Müther et al. investigated a cohort of patients with WHO Grade 2 glioma and WHO Grade 3 gliomas who received 5-ALA before resection at a single institution. Using a logistic regression-based model, they evaluated 14 clinical and molecular variables considered plausible determinants of fluorescence. They then distilled the most predictive features to develop a model for predicting both fluorescence and tumor grade. They also explored the relationship between intraoperative fluorescence and diagnostic molecular markers.
One hundred seventy-nine subjects were eligible for inclusion. Our logistic regression classifier accurately predicted intraoperative fluorescence in our cohort with 91.9% accuracy and revealed enhancement as the singular variable in determining intraoperative fluorescence. There was a direct relationship between enhancement on MRI and the likelihood of observed fluorescence. Observed fluorescence correlated with MIB-1 index but not with isocitrate dehydrogenase (IDH) status, 1p19q codeletion, or methylguanine DNA methyltransferase promoter methylation.
They demonstrated a strong correlation between enhancement on preoperative MRI and the likelihood of visible fluorescence during surgery in patients with intermediate-grade glioma. The analysis provides a robust method for predicting 5-ALA-induced fluorescence in patients with grade II and grade III gliomas 4).
Valdés et al. describe their initial experience with 5-aminolevulinic acid (ALA)-induced PpIX fluorescence in twelve patients with presumed LGGs after receiving 20 mg/kg of ALA approximately 3 hours prior to surgery under an institutional review board-approved protocol.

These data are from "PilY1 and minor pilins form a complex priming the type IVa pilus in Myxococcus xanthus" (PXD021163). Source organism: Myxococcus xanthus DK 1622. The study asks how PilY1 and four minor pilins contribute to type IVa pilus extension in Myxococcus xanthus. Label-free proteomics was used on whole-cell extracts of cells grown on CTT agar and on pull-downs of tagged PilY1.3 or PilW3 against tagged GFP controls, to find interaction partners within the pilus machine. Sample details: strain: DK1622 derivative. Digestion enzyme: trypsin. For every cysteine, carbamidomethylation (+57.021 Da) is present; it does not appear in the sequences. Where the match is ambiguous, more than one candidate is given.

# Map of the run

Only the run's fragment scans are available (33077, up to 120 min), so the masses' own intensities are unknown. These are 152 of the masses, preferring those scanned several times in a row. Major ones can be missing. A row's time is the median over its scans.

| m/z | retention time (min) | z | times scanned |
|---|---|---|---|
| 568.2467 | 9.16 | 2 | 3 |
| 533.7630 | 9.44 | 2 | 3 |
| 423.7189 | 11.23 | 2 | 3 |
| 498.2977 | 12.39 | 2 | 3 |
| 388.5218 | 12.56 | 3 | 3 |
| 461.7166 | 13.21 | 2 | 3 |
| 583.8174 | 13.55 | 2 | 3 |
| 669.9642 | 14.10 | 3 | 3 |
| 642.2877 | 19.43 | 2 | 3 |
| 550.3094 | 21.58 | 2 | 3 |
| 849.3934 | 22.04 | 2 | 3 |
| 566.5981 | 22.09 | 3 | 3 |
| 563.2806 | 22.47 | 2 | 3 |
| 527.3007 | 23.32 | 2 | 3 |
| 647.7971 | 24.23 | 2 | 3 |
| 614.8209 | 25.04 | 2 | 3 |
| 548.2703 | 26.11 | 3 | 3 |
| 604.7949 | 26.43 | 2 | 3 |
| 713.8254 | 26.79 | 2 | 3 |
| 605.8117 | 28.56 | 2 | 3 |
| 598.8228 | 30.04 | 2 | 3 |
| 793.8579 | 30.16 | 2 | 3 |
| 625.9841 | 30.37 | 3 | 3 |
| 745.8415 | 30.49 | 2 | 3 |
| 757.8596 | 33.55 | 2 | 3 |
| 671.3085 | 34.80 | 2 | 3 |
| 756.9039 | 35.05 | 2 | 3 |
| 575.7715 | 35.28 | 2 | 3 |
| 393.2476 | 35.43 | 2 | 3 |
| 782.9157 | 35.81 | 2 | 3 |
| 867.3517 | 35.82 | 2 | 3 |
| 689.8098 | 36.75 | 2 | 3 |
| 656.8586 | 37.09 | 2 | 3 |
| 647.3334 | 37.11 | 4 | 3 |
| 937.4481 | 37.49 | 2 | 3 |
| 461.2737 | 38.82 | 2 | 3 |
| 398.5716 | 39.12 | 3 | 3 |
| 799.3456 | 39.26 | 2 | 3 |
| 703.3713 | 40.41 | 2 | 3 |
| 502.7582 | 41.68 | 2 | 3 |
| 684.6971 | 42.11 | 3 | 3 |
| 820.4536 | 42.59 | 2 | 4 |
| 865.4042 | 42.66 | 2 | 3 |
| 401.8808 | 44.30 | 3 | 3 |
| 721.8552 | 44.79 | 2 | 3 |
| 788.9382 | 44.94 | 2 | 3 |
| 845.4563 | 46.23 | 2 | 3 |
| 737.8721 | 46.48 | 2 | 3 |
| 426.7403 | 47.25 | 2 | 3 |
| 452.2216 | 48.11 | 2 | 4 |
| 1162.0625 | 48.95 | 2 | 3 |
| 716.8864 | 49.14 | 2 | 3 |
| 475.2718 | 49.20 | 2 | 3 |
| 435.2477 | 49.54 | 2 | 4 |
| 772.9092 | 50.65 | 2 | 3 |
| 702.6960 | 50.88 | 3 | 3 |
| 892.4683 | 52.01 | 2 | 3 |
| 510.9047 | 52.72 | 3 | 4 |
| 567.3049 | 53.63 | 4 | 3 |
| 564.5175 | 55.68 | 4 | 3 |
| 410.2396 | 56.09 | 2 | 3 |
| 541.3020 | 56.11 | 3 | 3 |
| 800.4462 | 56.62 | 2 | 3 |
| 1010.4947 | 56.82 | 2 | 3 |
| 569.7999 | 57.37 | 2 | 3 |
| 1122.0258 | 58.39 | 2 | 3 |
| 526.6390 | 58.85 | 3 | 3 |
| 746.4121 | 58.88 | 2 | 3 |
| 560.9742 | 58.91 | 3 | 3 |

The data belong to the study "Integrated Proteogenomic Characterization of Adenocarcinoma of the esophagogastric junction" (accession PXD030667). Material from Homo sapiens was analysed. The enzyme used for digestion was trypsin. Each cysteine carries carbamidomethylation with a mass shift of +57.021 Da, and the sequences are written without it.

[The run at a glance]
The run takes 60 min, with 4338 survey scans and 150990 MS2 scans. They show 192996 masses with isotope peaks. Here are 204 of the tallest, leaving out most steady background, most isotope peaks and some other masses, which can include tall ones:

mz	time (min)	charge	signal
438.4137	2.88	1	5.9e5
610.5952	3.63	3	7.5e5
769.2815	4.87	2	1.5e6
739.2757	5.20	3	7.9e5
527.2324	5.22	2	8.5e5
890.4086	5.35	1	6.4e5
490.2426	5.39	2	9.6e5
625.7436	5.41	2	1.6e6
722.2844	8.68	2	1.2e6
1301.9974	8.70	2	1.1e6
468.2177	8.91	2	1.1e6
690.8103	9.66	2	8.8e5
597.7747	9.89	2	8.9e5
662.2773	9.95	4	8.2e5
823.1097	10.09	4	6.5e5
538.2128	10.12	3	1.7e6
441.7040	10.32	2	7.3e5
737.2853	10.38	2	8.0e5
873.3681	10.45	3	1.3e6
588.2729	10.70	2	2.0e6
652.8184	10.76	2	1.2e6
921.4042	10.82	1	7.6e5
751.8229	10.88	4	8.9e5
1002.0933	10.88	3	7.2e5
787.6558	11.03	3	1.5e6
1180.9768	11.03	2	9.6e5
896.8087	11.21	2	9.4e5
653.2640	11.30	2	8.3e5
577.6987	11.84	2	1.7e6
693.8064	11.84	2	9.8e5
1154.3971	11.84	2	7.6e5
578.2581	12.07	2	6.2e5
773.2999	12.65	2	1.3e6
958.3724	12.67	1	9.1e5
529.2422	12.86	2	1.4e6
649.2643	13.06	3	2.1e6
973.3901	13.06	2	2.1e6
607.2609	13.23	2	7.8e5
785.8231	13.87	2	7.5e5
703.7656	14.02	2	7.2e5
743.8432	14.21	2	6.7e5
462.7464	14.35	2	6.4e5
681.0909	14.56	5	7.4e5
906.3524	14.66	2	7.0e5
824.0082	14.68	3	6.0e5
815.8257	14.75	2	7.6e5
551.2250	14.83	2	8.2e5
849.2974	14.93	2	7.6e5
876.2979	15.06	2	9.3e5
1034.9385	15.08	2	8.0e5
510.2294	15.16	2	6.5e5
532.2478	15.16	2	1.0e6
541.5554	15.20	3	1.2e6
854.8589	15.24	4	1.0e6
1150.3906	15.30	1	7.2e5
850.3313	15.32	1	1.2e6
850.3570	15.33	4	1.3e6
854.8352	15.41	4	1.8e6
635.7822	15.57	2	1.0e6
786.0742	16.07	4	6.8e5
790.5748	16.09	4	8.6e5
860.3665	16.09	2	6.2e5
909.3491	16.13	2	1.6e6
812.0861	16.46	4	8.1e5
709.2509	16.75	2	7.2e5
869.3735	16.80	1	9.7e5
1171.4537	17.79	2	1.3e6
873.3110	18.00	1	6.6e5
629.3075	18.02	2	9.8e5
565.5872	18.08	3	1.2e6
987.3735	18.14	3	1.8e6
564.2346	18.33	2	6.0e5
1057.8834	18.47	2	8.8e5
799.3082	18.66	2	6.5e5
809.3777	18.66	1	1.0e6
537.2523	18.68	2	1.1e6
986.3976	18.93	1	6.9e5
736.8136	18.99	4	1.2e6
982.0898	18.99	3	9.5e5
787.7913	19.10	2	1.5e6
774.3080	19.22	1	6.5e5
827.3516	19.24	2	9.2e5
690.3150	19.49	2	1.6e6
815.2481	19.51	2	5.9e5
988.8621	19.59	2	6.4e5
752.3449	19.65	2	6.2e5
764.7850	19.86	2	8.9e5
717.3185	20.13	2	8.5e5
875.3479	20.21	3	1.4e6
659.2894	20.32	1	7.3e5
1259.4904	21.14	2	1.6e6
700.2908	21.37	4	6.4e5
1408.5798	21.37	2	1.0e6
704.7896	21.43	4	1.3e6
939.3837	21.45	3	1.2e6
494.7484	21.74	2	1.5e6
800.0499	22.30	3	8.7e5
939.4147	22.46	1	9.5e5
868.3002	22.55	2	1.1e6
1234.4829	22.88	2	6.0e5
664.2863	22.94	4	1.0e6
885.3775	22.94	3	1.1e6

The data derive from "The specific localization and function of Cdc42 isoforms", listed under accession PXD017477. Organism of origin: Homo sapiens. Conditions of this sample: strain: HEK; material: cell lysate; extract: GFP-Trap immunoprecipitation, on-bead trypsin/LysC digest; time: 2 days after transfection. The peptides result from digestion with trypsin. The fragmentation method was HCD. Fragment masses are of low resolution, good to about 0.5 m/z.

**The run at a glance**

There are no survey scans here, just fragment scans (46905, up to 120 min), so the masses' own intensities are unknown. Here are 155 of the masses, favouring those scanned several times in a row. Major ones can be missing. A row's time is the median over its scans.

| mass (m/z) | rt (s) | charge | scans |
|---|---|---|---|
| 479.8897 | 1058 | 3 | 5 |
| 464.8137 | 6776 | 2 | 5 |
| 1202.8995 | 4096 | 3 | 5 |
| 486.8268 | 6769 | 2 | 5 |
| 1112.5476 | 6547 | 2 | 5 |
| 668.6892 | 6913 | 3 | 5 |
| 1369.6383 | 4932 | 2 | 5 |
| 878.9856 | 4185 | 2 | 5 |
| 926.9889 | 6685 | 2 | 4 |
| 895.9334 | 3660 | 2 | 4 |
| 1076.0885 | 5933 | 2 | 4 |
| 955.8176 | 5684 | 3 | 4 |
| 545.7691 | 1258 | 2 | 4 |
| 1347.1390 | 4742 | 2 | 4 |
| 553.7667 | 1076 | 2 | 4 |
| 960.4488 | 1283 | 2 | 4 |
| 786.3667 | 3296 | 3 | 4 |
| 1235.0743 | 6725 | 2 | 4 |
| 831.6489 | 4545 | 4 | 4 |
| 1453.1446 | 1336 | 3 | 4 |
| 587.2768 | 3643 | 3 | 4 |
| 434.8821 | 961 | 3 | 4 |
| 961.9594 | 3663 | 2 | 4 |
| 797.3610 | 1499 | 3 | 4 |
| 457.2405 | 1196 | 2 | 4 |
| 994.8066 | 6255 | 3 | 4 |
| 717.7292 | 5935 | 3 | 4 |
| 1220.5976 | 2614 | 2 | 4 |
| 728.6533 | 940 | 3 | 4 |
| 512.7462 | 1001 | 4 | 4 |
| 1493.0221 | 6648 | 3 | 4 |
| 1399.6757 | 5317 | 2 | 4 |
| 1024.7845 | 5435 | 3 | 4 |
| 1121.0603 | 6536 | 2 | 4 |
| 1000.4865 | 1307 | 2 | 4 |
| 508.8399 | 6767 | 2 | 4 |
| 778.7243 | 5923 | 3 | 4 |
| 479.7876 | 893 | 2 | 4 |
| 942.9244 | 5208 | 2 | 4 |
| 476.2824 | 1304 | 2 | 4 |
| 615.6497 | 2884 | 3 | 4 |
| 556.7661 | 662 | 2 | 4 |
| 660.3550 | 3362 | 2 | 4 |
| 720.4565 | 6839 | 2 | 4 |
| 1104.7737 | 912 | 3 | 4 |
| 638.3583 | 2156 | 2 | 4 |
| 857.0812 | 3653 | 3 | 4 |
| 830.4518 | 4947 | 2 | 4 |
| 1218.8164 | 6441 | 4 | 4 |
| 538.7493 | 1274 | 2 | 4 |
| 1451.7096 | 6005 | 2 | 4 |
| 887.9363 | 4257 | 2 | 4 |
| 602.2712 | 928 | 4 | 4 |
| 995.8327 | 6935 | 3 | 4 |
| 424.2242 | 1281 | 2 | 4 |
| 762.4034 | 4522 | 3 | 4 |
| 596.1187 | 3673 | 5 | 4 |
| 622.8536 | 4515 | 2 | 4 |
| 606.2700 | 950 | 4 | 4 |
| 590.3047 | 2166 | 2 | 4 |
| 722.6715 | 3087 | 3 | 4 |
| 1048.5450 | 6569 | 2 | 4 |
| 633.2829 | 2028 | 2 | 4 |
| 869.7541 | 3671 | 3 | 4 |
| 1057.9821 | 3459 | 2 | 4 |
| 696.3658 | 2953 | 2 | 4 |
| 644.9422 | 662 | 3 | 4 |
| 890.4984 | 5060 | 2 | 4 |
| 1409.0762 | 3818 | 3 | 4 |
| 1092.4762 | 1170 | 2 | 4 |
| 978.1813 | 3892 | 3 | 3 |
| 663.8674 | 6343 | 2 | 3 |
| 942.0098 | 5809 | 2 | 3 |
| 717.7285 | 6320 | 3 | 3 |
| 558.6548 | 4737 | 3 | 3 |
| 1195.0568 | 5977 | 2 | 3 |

Intraoperative assessments of the resulting PpIX emissions using both qualitative, visible fluorescence and quantitative measurements of PpIX concentration were obtained from tissue locations that were subsequently biopsied and evaluated histopathologically. Mixed models for random effects and receiver operating characteristic curve analysis for diagnostic performance were performed on the fluorescence data relative to the gold-standard histopathology.
Five of the 12 LGGs (1 ganglioglioma, 1 oligoastrocytoma, 1 pleomorphic xanthoastrocytoma, 1 oligodendroglioma, and 1 ependymoma) demonstrated at least 1 instance of visible fluorescence during surgery. Visible fluorescence evaluated on a specimen-by-specimen basis yielded a diagnostic accuracy of 38.0% (cutoff threshold: visible fluorescence score ≥ 1, area under the curve = 0.514). Quantitative fluorescence yielded a diagnostic accuracy of 67% (for a cutoff threshold of the concentration of PpIX [CPpIX] > 0.0056 μg/ml, area under the curve = 0.66). The authors found that 45% (9/20) of nonvisibly fluorescent tumor specimens, which would have otherwise gone undetected, accumulated diagnostically significant levels of CPpIX that were detected quantitatively.
The authors’ initial experience with ALA-induced PpIX fluorescence in LGGs concurs with other literature reports that the resulting visual fluorescence has poor diagnostic accuracy. However, the authors also found that diagnostically significant levels of CPpIX do accumulate in LGGs, and the resulting fluorescence emissions are very often below the detection threshold of current visual fluorescence imaging methods. Indeed, at least in the authors’ initial experience reported here, if quantitative detection methods are deployed, the diagnostic performance of ALA-induced PpIX fluorescence in LGGs approaches the accuracy associated with visual fluorescence in HGGs 5).